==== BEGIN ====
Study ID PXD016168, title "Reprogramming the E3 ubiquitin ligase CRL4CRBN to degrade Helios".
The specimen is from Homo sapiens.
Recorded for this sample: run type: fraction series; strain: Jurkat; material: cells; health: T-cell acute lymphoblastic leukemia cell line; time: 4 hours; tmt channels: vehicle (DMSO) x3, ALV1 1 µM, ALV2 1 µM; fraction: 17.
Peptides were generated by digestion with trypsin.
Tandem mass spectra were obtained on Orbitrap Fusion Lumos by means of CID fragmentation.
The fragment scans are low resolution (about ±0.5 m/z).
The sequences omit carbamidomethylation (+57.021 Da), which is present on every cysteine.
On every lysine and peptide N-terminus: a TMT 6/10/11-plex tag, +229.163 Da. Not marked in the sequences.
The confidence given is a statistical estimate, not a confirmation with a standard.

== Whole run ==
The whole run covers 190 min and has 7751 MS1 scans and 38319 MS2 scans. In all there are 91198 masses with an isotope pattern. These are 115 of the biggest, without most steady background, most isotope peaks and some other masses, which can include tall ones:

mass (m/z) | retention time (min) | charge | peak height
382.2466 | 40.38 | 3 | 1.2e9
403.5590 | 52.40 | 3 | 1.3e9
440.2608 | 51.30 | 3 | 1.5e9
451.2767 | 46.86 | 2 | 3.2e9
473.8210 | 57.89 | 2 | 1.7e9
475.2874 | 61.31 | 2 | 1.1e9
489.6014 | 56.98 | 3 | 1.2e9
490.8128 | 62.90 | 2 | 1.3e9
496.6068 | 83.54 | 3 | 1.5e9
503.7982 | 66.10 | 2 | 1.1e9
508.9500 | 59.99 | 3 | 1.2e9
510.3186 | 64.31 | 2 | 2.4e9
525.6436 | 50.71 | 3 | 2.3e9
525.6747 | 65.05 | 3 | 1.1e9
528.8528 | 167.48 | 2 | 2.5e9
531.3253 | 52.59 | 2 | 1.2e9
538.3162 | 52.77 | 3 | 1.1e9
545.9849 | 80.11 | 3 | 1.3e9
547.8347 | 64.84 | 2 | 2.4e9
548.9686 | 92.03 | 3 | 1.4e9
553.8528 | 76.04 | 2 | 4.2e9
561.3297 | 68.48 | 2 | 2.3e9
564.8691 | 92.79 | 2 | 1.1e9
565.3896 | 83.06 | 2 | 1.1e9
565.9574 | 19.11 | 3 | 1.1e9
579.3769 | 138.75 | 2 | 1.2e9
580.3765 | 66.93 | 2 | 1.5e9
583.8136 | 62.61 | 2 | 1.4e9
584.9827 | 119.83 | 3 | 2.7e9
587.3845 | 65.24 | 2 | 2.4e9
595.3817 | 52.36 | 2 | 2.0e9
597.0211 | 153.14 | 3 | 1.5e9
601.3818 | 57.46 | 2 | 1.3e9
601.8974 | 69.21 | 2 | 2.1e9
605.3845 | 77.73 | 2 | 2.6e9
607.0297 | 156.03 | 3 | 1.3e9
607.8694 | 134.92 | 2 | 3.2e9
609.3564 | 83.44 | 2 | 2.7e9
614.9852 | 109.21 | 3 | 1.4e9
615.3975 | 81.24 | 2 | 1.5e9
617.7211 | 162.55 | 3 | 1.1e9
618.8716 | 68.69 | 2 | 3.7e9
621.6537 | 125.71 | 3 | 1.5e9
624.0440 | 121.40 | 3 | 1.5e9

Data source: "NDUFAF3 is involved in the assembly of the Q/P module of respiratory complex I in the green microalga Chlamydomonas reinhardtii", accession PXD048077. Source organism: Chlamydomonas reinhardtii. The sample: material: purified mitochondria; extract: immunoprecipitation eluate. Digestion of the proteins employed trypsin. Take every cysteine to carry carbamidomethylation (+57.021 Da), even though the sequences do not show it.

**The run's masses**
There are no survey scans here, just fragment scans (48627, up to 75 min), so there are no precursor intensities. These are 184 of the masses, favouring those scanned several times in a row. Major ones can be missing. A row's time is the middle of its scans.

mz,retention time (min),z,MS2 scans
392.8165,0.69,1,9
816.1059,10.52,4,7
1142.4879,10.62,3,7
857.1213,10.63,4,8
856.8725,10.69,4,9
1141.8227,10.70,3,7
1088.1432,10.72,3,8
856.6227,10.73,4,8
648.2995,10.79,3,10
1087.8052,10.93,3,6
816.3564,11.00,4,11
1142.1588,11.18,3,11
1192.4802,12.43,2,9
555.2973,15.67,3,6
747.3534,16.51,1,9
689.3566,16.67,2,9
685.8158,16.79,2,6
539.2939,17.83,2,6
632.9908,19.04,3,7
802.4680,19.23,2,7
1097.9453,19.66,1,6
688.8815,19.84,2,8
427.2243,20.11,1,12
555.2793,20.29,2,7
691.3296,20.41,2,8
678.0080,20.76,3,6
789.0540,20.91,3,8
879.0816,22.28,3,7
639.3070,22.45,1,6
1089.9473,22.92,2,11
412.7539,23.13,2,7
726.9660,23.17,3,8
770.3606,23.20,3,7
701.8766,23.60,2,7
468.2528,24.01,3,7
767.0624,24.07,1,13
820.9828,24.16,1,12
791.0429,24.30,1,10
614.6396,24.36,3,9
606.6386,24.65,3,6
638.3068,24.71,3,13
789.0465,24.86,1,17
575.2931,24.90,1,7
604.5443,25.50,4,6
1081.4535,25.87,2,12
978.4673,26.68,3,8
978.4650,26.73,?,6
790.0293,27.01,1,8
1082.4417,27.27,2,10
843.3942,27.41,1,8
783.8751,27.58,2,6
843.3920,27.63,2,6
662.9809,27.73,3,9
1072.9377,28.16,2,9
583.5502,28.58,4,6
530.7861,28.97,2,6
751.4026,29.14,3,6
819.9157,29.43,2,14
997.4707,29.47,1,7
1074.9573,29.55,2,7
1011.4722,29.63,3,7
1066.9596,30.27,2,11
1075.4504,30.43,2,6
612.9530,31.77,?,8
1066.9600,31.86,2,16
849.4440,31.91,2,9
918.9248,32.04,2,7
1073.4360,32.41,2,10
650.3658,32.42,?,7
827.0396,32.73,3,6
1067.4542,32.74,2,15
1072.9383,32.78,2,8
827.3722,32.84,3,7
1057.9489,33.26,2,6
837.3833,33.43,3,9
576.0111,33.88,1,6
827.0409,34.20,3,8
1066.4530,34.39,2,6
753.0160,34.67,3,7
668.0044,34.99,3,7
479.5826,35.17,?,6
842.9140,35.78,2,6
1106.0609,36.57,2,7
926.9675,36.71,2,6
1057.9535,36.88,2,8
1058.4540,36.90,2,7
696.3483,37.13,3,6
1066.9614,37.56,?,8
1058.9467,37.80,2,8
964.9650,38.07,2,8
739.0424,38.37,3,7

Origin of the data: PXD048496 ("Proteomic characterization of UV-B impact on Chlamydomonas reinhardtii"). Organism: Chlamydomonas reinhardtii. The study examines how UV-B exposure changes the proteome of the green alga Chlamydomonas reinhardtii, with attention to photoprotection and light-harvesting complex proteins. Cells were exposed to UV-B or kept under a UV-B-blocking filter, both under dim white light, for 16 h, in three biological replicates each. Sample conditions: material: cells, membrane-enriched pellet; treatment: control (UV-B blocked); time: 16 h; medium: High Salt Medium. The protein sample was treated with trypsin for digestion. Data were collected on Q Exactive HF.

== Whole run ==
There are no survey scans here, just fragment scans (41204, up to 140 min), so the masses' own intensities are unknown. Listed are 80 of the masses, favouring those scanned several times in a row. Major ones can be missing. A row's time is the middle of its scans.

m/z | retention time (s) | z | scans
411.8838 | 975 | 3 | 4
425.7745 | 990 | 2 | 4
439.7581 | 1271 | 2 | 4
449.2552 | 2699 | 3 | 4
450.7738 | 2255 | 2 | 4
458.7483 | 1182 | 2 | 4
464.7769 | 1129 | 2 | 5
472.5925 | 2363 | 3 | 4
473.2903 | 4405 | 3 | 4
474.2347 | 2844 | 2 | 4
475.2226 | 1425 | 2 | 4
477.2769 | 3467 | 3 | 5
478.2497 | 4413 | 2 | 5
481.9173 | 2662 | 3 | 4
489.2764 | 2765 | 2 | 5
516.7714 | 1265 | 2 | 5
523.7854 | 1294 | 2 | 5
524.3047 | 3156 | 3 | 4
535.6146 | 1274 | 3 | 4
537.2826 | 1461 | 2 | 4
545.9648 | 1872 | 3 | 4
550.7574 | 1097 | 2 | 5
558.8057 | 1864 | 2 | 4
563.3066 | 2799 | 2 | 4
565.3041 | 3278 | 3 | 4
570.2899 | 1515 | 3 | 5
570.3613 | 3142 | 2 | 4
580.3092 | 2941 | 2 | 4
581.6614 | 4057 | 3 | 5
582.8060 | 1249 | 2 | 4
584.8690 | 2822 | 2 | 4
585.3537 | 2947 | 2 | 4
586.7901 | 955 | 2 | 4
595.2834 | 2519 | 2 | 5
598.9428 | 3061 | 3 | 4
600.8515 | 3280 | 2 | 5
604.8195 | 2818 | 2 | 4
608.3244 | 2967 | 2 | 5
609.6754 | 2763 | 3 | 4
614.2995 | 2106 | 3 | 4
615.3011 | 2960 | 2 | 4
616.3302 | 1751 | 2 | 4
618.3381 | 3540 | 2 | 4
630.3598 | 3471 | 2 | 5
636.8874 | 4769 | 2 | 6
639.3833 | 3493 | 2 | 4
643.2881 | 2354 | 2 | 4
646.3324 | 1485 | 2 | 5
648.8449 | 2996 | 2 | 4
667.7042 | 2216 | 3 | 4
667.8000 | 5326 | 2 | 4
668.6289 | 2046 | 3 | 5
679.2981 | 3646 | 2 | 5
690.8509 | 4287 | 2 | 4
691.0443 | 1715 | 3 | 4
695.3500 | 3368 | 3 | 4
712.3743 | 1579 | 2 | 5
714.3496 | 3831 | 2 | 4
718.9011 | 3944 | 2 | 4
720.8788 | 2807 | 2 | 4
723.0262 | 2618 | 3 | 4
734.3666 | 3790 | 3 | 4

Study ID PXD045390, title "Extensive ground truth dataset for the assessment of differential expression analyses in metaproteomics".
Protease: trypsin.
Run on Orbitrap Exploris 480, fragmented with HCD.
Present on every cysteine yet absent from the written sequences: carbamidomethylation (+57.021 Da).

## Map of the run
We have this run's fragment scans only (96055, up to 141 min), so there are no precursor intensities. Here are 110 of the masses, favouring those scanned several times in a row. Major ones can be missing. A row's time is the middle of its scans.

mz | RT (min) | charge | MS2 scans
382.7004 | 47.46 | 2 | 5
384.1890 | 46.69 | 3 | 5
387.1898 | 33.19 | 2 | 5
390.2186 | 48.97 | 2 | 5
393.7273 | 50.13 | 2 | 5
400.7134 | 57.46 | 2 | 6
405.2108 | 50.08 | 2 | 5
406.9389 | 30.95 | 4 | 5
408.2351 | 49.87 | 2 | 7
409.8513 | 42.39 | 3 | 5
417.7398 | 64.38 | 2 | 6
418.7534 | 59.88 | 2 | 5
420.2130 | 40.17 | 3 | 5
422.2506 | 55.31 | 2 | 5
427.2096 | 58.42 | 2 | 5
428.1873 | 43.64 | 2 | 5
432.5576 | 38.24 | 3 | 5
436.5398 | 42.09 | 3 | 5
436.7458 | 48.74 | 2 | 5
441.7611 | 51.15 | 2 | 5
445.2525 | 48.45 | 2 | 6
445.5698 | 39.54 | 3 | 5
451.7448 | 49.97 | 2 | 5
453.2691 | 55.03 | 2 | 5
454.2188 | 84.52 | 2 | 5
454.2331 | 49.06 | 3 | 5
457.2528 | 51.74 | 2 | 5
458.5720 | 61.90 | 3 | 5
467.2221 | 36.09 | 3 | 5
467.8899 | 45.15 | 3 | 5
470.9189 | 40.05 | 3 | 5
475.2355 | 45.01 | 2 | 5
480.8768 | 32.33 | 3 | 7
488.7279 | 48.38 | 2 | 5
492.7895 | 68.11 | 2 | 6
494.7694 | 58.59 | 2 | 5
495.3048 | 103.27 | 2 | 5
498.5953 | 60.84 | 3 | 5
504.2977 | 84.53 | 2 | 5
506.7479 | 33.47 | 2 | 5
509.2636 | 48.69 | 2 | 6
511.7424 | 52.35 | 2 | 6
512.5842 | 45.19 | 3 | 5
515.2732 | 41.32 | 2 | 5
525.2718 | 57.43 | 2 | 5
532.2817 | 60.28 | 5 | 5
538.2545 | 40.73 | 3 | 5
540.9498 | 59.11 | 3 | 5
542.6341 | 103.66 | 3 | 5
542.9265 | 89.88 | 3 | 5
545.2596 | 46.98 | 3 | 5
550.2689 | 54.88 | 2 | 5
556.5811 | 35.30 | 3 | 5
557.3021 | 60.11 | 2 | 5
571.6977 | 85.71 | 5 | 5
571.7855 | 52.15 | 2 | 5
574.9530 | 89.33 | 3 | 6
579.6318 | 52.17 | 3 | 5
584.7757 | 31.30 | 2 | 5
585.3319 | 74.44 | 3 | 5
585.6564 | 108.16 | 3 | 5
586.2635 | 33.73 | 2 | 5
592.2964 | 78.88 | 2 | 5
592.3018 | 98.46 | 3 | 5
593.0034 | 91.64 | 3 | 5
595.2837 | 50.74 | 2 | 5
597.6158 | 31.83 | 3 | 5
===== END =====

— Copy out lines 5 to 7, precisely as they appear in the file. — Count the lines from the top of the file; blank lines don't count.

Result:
Tandem mass spectra were obtained on Orbitrap Fusion Lumos by means of CID fragmentation.
The fragment scans are low resolution (about ±0.5 m/z).
The sequences omit carbamidomethylation (+57.021 Da), which is present on every cysteine.